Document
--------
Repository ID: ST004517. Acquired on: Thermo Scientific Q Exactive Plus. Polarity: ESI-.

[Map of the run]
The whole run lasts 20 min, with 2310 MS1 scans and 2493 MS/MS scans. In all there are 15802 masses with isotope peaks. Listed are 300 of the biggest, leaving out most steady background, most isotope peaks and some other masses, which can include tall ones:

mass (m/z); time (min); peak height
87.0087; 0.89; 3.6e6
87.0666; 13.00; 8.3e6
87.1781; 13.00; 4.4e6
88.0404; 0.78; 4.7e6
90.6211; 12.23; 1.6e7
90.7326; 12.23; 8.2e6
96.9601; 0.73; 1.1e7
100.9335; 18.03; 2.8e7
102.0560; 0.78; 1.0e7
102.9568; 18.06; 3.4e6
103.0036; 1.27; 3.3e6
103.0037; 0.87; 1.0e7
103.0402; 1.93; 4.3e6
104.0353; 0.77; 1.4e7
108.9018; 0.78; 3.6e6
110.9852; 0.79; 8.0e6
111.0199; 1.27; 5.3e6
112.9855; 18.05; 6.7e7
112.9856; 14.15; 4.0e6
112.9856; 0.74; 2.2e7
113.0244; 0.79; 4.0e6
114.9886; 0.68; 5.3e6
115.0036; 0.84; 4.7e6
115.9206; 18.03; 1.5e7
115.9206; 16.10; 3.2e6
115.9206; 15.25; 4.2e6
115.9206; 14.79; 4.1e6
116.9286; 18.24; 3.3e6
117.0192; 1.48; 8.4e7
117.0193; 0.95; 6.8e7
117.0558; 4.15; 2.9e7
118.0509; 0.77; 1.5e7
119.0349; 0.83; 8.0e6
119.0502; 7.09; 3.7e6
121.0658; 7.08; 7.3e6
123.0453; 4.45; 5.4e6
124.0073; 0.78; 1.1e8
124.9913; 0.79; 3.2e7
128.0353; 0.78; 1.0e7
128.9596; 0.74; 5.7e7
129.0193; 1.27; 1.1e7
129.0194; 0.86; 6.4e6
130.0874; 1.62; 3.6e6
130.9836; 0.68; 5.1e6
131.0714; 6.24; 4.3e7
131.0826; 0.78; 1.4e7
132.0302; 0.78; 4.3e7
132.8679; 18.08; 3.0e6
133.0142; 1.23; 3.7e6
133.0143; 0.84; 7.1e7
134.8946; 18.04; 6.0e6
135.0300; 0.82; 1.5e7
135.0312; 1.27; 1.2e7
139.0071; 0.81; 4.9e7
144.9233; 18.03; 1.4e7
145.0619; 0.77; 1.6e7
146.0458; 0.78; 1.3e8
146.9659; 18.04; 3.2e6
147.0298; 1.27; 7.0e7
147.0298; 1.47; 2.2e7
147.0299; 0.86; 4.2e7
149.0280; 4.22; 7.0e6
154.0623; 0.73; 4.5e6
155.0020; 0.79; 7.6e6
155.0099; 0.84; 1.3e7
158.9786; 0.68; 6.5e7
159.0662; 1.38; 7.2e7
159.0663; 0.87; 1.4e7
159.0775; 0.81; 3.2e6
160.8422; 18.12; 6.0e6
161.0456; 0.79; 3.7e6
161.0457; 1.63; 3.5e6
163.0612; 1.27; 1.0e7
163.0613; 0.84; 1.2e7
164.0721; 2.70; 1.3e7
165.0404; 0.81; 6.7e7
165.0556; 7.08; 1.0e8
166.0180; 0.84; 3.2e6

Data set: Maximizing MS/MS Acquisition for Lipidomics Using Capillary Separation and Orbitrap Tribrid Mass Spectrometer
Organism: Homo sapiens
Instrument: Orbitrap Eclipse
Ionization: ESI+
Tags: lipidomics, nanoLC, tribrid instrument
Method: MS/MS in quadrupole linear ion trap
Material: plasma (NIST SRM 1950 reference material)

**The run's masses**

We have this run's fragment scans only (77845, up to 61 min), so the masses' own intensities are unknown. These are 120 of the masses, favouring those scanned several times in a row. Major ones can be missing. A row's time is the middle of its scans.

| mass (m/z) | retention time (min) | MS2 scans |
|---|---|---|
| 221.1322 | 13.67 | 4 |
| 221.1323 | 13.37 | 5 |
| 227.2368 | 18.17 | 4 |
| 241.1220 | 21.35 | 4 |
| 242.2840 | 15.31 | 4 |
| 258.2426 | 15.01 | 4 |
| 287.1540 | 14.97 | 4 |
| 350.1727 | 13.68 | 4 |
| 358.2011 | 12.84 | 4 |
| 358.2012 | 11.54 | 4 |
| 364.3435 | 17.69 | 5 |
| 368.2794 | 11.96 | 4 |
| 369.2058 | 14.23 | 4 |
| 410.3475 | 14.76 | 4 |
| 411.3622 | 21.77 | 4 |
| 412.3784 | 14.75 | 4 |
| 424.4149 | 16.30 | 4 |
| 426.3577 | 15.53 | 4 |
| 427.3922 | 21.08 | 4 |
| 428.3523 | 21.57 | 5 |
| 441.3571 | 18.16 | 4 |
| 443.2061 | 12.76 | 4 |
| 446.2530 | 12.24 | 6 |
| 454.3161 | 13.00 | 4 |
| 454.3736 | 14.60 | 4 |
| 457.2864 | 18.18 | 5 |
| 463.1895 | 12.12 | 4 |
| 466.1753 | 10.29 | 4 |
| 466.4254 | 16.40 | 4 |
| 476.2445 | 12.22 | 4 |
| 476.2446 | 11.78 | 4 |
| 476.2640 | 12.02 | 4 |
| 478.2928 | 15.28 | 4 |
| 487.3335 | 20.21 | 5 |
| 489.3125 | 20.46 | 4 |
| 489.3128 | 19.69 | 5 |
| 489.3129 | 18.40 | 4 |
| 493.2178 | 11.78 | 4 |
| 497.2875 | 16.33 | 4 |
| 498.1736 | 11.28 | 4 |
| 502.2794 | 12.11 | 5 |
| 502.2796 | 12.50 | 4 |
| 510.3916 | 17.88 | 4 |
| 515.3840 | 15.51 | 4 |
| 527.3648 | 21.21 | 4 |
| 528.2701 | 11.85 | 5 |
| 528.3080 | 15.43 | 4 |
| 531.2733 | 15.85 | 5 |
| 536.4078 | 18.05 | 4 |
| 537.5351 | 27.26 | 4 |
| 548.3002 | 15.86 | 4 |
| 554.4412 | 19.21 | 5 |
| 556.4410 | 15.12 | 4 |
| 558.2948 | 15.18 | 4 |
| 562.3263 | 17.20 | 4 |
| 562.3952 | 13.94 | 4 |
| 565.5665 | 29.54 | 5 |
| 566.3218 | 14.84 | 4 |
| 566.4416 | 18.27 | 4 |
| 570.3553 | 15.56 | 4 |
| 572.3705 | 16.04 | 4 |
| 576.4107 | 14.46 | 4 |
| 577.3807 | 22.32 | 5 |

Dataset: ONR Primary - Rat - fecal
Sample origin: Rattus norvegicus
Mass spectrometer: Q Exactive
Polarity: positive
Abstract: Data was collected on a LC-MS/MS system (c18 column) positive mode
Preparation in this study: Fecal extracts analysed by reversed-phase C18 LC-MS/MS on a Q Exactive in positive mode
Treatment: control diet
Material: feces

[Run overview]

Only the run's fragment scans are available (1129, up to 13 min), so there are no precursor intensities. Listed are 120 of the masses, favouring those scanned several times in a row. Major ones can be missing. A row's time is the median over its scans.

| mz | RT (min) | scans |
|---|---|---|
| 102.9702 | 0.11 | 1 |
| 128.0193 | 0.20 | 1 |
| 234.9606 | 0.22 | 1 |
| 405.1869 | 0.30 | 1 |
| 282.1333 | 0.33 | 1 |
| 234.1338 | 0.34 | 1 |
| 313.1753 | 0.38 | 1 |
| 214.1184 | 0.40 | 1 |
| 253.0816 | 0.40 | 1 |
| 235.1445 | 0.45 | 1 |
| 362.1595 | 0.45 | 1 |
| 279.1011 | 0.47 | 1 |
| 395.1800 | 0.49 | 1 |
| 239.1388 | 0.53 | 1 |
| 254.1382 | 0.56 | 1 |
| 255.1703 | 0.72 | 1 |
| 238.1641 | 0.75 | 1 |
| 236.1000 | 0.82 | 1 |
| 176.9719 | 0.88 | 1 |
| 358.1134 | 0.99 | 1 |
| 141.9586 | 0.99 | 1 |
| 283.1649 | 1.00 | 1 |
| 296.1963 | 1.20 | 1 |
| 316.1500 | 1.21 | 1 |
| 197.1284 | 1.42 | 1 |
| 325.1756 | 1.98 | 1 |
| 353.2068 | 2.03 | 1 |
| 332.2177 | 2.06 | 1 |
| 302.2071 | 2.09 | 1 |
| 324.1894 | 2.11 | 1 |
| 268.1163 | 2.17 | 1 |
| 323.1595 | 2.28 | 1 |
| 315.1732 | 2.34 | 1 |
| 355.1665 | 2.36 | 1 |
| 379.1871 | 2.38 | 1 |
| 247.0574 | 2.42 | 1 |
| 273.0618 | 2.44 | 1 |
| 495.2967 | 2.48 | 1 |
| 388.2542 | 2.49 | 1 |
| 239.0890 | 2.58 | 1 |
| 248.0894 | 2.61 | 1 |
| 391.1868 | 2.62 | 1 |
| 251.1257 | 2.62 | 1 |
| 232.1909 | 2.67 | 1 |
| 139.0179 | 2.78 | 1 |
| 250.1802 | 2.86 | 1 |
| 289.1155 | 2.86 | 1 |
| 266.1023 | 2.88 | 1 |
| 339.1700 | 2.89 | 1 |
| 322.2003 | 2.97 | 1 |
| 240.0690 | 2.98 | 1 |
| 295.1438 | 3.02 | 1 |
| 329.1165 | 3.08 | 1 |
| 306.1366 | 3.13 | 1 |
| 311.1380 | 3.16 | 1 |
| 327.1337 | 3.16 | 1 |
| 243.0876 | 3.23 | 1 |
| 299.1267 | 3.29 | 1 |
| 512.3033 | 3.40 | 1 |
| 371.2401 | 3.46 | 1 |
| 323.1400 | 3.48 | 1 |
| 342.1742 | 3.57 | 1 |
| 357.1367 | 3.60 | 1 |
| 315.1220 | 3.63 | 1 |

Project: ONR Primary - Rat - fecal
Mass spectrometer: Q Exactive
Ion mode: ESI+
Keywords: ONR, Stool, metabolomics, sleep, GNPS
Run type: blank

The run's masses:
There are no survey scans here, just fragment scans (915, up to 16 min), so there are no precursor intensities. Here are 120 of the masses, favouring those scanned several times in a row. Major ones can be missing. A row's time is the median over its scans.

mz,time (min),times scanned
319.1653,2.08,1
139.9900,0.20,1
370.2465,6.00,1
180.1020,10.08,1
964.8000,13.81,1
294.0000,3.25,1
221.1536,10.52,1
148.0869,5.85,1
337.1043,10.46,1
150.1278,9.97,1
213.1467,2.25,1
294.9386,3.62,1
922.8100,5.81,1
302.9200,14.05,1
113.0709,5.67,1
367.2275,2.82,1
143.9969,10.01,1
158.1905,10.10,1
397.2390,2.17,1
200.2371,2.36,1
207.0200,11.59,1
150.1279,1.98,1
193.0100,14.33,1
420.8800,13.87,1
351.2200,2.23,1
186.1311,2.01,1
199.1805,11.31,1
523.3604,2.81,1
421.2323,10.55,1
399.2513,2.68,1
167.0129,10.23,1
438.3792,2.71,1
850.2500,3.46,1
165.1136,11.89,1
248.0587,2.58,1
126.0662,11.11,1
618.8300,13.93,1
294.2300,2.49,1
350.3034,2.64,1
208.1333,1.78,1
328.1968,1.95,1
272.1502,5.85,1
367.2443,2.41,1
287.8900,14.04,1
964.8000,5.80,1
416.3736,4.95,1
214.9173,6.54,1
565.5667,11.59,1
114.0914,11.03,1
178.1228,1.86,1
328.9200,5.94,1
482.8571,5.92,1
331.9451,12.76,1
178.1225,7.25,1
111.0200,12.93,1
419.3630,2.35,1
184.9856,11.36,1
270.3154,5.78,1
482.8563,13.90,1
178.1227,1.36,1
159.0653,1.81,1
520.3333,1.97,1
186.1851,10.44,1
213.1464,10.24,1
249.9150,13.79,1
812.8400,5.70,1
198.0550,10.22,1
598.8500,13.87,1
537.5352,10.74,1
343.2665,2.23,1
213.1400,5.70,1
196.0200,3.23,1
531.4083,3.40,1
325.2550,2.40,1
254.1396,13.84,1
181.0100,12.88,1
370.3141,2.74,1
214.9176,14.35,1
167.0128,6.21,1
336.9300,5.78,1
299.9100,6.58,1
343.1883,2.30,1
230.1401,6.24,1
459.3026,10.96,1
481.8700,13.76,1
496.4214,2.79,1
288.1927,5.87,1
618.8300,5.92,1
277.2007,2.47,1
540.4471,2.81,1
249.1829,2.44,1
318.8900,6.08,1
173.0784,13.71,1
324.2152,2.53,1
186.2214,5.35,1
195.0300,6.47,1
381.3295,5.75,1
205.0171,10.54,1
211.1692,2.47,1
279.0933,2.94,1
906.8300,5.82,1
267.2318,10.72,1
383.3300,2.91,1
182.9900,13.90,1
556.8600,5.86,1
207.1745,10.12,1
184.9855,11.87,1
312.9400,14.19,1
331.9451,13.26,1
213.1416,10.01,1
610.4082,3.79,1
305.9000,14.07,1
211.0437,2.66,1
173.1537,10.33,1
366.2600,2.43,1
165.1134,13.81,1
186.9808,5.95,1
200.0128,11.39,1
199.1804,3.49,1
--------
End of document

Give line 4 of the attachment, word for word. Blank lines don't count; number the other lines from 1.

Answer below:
mass (m/z); time (min); peak height